By the age of four months, your baby’s weight will likely have doubled from birth. If you are concerned about his/her eating or his/her weight, consult your pediatrician.
Your baby’s hands will now work together to move a toy or shake a rattle. His/her hands will reach out for anything, including stuffed toys, your hair, or any colourful object lying nearby. Almost everything that your baby is able to pick up will likely end up in his/her mouth — tasting is one of the ways he explores his/her world.
By this time, your baby’s head should not be wobbly anymore. He/she has good head control while sitting supported and can hold his/her head and chest upright while lying on his/her stomach. He/she can also kick and push with his/her feet.
At this age, he/she may sleep seven to eight hours in a row. In two different sessions, he/she should be sleeping 14 to 16 hours a day.
By four months, your baby’s vision has sharpened and he/she should be able to pick out more subtle colour contrasts, such as a blue button on a blue shirt. Your baby’s eyes should move together smoothly and follow objects and people around the room. If you see any vision problem, inform the pediatrician.
Usually, pediatricians do not recommend starting babies on solid foods until six months. But bigger babies may not be satisfied with breast milk or formula alone. Your doctor may ask you to start solid foods at four months.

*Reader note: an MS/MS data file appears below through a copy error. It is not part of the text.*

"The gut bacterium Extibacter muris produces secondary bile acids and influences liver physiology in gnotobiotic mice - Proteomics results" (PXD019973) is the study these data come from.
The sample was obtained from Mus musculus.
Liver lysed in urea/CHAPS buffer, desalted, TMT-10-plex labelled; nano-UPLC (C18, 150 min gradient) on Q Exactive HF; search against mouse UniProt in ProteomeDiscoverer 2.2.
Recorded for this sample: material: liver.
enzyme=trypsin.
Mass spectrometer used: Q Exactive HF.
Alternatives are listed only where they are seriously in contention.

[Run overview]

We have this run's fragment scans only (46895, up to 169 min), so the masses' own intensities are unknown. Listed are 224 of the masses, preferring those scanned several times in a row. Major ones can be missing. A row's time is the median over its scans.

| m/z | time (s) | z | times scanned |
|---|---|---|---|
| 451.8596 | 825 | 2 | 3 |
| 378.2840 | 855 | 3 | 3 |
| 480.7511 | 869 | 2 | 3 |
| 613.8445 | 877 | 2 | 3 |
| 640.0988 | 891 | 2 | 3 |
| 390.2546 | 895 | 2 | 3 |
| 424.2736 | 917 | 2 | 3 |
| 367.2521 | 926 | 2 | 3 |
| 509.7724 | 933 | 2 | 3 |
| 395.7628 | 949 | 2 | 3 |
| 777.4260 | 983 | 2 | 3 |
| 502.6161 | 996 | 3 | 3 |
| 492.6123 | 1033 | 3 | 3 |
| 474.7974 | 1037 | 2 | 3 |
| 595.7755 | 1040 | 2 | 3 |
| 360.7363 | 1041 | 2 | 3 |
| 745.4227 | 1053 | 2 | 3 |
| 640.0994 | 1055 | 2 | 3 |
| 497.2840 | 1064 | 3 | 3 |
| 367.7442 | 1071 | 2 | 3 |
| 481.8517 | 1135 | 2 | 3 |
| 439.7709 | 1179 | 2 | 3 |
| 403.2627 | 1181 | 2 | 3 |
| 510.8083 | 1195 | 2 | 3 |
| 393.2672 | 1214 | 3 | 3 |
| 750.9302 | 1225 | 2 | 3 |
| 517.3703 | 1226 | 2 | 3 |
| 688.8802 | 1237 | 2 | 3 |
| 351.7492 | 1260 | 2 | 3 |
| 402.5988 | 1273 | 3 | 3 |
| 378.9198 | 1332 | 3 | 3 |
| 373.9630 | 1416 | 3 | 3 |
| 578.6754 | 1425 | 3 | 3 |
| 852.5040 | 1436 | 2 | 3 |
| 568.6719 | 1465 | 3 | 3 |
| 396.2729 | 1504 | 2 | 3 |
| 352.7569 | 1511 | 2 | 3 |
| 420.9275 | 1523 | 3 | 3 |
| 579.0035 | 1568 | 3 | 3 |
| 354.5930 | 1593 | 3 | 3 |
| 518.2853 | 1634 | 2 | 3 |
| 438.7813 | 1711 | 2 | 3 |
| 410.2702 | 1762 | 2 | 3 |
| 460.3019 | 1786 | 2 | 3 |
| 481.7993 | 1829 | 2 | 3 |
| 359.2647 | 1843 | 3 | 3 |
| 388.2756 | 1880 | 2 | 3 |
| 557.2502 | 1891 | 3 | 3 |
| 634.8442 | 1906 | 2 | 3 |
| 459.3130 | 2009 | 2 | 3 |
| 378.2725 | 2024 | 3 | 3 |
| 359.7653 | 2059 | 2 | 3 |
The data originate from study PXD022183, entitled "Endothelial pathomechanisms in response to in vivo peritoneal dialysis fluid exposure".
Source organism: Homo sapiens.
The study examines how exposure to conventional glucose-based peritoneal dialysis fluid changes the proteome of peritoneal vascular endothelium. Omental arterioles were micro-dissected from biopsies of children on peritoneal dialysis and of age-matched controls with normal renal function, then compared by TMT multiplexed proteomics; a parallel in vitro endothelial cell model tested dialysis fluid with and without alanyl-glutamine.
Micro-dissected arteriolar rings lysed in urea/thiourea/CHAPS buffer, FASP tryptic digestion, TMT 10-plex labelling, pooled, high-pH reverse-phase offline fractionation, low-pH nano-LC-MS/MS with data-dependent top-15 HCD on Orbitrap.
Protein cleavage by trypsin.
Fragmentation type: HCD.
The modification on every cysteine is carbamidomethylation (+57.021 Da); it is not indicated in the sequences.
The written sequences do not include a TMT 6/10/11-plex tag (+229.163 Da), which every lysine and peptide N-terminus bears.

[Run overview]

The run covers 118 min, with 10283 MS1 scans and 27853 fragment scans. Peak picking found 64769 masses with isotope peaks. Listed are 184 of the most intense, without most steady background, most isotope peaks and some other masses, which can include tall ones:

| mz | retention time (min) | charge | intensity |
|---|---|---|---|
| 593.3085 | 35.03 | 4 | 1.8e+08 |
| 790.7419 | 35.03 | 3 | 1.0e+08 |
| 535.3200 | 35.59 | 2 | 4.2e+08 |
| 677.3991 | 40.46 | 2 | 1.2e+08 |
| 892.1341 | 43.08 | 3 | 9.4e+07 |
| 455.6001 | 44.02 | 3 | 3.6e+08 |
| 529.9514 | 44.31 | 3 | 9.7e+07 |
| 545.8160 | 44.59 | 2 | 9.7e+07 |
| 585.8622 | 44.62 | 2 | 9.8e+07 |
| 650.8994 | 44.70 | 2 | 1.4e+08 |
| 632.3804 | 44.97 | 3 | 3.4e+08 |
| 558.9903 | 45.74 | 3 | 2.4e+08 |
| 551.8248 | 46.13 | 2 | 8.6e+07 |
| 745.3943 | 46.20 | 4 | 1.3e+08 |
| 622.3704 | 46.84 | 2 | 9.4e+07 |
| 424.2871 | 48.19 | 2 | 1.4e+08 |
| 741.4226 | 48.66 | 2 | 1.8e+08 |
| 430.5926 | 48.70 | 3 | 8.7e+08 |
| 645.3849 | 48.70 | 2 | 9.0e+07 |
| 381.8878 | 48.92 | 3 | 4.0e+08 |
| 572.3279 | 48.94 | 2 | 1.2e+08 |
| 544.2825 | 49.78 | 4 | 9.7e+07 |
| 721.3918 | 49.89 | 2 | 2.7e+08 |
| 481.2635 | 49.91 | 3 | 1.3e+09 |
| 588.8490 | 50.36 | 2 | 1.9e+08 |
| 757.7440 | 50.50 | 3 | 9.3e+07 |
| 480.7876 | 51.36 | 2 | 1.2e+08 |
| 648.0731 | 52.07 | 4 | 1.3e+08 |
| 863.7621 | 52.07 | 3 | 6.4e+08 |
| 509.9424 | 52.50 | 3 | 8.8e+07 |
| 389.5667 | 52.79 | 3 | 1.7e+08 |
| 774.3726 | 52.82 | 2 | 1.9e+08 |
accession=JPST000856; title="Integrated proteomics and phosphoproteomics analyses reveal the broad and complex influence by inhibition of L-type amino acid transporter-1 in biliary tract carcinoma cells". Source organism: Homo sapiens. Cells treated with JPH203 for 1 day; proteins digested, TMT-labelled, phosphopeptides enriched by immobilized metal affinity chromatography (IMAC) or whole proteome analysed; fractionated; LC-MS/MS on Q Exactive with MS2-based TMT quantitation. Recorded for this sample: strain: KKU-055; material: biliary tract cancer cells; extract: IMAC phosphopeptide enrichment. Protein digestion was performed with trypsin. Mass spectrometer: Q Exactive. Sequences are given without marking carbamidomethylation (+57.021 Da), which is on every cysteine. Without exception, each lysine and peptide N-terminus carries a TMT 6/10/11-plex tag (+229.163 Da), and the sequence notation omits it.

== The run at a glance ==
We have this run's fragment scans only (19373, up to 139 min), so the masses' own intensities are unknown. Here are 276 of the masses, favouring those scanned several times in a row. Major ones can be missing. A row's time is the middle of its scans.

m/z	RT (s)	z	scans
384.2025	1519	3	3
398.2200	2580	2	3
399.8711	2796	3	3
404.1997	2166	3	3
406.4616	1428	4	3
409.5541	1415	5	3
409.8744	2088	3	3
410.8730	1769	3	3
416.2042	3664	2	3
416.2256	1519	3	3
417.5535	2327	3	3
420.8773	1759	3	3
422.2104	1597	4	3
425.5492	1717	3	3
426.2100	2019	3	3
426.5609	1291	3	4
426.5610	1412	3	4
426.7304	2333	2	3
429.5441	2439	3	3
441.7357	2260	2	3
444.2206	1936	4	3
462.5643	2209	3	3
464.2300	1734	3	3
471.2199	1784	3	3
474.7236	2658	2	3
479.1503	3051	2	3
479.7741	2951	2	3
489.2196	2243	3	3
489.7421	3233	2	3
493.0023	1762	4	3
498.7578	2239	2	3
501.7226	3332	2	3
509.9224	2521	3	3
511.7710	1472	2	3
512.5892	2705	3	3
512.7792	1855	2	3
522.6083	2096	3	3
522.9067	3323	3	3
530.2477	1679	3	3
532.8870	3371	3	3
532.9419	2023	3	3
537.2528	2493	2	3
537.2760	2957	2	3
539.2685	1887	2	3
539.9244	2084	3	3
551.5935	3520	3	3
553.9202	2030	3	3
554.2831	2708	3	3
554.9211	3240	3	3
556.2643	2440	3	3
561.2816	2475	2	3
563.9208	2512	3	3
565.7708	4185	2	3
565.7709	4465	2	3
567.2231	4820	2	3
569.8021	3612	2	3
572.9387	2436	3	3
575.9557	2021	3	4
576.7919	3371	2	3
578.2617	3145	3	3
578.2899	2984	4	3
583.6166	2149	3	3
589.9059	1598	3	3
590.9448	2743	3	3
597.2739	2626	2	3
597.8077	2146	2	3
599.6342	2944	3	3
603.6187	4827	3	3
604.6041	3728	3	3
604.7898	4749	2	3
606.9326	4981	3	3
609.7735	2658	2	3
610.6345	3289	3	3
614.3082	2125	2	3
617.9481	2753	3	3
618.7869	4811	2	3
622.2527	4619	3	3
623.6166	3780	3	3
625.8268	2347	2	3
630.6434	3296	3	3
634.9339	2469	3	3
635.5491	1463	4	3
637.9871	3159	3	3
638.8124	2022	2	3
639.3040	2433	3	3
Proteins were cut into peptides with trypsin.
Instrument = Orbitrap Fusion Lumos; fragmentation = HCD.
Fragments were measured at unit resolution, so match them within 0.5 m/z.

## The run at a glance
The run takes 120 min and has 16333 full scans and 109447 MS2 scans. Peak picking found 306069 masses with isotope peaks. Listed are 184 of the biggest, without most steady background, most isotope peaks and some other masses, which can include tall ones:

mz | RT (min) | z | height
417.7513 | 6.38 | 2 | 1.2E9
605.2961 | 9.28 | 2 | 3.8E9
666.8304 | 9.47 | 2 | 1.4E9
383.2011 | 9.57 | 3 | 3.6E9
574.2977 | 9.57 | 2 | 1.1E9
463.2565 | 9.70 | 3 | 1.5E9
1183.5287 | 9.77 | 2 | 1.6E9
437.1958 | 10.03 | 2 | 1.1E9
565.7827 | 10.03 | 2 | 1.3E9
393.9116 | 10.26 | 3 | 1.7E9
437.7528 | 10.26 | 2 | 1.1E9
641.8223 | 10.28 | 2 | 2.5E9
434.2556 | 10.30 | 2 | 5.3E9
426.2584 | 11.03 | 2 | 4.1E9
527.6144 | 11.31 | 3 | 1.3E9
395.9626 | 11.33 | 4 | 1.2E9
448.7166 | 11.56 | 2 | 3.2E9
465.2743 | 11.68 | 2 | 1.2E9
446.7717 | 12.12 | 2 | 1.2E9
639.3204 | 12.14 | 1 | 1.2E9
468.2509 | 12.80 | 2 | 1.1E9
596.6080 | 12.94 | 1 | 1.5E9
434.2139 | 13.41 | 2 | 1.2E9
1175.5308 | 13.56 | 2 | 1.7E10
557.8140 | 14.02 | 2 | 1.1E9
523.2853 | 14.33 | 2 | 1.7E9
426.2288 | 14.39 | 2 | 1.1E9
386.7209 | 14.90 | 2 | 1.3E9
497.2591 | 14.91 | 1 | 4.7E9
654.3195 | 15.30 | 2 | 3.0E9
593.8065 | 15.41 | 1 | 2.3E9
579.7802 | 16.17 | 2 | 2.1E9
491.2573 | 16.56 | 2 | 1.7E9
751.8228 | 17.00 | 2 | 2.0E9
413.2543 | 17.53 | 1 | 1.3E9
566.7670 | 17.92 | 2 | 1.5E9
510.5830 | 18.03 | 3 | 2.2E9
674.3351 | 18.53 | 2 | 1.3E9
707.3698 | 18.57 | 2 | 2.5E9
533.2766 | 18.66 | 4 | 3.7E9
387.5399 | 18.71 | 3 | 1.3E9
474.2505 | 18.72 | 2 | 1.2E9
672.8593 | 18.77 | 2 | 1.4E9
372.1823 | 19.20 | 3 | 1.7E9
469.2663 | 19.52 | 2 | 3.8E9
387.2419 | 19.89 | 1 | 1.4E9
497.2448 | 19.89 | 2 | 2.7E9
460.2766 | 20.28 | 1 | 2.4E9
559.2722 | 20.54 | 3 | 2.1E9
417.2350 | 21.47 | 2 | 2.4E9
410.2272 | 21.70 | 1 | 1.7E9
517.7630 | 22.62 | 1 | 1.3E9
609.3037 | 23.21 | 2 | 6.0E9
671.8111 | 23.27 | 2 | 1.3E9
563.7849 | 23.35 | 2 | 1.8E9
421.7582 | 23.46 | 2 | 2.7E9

Your baby is starting to discover himself as a unique individual. He/she is noticing that people around him/her are responding to his/her actions. He/she will be expressing himself with his/her coos, oohs and aahs, gurgles and laughter. He/she will also be able to express a wide range of emotions, from a happy smile, to an angry face. He/she is learning to read emotions from your voice and facial expressions.
Talk to him/her as often as you can. He/she is learning all the time. He/she is starting to figure out that your message is broken into syllables. Soon he/she will start experimenting with these syllables.